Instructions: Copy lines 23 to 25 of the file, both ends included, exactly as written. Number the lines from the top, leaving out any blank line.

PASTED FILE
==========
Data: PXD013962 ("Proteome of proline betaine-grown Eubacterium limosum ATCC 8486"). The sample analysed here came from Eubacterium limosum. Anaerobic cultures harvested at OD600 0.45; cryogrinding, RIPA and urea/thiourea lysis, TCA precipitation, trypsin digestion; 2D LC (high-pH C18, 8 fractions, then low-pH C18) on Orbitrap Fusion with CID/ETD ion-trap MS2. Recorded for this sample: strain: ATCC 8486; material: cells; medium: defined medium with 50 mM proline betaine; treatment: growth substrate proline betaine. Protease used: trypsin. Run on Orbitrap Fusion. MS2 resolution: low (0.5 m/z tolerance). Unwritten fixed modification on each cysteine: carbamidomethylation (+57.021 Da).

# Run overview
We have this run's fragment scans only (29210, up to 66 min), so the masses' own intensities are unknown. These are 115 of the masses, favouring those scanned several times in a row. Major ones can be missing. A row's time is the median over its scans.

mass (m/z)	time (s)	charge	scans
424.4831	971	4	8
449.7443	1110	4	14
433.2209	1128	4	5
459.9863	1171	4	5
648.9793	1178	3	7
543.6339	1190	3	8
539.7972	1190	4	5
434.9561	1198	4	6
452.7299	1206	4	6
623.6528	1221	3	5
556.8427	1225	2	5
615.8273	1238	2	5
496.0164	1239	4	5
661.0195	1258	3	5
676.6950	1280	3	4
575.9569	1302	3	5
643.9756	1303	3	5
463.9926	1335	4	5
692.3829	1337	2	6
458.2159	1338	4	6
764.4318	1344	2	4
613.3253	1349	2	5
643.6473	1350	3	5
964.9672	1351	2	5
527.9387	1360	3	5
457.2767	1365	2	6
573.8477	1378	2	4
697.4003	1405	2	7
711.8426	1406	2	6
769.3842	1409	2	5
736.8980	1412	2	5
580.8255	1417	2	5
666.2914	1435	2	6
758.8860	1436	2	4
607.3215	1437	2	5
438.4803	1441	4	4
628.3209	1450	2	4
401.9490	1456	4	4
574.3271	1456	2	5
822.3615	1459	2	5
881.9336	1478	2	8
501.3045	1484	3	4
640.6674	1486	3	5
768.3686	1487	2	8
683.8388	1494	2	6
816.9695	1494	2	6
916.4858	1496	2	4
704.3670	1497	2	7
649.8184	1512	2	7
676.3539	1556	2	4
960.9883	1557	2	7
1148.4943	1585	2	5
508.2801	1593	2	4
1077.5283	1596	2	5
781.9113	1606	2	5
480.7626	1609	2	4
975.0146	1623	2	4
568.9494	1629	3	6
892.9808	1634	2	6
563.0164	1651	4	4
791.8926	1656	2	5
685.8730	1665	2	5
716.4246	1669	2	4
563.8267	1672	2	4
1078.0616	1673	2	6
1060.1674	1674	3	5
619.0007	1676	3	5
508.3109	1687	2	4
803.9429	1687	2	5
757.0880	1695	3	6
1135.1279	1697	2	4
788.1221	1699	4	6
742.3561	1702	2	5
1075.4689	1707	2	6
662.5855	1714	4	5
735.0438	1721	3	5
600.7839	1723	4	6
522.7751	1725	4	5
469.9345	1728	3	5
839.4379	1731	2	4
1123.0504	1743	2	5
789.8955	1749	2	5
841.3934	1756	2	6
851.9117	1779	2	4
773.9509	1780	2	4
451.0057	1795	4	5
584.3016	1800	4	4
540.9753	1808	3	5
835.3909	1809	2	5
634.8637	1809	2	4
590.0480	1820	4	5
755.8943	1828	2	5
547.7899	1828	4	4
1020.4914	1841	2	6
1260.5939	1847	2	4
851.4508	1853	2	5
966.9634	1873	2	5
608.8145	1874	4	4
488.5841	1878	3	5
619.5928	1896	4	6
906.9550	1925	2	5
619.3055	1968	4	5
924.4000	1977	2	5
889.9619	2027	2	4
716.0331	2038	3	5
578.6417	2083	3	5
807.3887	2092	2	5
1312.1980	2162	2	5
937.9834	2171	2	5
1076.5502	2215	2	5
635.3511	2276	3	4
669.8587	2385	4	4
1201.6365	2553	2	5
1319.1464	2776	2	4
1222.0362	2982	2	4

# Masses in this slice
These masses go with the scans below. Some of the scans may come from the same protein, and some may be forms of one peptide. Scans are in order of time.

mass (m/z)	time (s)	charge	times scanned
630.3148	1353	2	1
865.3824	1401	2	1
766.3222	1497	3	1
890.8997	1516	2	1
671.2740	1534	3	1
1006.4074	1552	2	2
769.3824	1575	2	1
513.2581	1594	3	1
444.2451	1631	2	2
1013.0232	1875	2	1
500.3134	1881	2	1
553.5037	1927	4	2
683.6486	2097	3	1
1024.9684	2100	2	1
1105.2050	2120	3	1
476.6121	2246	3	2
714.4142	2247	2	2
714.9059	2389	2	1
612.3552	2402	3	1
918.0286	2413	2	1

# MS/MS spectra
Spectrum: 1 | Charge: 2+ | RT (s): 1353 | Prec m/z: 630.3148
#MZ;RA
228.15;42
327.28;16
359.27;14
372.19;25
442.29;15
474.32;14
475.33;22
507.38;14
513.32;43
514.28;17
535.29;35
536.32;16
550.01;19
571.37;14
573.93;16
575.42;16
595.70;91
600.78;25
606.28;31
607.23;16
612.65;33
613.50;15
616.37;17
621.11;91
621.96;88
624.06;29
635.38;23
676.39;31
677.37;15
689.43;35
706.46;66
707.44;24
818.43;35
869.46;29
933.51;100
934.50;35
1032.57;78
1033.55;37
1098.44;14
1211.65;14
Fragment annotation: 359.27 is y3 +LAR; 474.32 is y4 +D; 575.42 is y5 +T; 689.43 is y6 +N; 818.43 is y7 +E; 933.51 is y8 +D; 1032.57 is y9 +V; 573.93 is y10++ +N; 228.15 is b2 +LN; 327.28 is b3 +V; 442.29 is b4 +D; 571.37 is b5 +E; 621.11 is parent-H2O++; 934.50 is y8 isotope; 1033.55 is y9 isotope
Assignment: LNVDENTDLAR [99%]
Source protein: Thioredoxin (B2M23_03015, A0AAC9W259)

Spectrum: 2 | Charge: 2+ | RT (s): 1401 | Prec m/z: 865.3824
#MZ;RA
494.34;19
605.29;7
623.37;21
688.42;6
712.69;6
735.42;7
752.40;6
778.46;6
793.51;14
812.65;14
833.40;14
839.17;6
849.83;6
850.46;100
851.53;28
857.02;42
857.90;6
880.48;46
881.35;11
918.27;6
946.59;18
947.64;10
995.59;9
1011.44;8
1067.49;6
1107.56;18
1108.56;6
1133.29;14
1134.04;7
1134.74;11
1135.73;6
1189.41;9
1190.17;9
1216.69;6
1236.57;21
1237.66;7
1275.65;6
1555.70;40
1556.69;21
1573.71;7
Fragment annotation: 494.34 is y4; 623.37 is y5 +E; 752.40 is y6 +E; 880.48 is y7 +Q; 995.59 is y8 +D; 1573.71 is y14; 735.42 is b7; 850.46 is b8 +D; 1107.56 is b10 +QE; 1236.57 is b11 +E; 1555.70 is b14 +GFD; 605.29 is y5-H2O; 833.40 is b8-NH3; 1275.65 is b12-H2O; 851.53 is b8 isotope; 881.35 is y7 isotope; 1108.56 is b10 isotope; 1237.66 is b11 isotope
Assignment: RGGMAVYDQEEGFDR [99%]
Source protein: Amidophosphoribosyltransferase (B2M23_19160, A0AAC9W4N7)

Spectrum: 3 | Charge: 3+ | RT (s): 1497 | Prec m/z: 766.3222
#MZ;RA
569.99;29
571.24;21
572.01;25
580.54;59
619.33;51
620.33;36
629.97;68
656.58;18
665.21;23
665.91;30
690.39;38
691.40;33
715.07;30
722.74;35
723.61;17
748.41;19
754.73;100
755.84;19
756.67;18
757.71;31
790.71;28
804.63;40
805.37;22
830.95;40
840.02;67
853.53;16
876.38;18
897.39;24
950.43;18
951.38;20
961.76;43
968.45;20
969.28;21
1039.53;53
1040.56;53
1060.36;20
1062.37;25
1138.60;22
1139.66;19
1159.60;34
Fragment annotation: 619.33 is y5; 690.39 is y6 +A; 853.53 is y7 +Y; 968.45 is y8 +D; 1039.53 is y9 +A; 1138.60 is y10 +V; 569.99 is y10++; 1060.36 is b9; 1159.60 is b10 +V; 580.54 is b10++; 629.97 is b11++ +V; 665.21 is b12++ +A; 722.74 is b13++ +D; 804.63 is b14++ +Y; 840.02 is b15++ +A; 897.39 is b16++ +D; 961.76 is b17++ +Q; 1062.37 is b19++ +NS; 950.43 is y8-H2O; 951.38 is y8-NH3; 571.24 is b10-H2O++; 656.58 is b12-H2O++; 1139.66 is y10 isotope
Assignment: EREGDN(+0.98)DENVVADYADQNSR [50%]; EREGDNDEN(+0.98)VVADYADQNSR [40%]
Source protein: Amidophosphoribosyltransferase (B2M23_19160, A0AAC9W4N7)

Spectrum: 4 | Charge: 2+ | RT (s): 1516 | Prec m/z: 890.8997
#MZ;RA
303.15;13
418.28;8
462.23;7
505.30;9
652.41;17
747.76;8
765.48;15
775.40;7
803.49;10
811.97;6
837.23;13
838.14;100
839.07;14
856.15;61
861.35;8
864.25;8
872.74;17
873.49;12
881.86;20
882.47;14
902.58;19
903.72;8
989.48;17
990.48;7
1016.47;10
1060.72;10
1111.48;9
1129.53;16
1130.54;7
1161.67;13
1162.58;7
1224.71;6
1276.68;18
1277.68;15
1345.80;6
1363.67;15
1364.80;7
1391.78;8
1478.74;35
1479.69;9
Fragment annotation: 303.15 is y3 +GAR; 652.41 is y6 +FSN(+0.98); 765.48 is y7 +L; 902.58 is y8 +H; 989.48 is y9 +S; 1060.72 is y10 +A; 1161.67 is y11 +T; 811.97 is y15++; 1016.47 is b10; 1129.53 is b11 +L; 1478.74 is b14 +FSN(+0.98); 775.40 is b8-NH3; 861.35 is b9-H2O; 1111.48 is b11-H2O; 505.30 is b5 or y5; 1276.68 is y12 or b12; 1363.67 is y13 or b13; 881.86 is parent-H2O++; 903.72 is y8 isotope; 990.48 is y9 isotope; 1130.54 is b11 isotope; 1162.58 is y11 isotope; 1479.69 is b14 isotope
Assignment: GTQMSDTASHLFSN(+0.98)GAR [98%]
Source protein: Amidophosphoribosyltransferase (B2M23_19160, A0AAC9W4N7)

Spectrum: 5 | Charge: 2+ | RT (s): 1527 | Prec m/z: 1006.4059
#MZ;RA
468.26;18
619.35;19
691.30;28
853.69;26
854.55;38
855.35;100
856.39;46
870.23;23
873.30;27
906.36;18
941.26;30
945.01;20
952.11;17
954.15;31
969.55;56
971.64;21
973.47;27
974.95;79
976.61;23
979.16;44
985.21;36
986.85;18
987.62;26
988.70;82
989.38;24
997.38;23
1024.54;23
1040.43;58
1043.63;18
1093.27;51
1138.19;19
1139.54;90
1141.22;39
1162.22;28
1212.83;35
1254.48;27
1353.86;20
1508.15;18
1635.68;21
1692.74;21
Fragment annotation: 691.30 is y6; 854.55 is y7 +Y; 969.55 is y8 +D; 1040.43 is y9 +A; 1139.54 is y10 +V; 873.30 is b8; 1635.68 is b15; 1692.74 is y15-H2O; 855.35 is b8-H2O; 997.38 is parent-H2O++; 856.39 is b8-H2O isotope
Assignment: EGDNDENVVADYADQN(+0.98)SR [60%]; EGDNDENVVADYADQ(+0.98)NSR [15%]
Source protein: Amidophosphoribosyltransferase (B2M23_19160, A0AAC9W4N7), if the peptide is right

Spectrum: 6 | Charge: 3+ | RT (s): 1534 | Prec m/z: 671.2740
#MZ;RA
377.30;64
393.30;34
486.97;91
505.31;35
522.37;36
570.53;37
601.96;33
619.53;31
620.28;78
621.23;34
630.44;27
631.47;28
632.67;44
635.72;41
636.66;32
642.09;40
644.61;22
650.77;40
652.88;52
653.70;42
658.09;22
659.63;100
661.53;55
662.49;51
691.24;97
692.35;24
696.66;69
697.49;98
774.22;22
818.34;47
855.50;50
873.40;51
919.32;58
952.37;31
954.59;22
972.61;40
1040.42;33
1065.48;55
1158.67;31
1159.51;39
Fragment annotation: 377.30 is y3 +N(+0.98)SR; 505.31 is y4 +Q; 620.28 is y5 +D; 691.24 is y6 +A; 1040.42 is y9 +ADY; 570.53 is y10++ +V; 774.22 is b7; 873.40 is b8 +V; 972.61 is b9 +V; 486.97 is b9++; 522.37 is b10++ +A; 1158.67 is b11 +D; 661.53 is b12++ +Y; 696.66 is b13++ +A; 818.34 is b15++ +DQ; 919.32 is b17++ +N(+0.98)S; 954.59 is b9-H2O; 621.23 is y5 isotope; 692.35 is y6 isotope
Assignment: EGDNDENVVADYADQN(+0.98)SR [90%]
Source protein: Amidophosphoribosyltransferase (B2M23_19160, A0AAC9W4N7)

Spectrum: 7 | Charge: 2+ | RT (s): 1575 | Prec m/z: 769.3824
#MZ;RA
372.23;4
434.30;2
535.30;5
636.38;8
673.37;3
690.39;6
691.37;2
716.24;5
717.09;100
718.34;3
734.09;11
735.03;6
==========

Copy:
692.3829	1337	2	6
458.2159	1338	4	6
764.4318	1344	2	4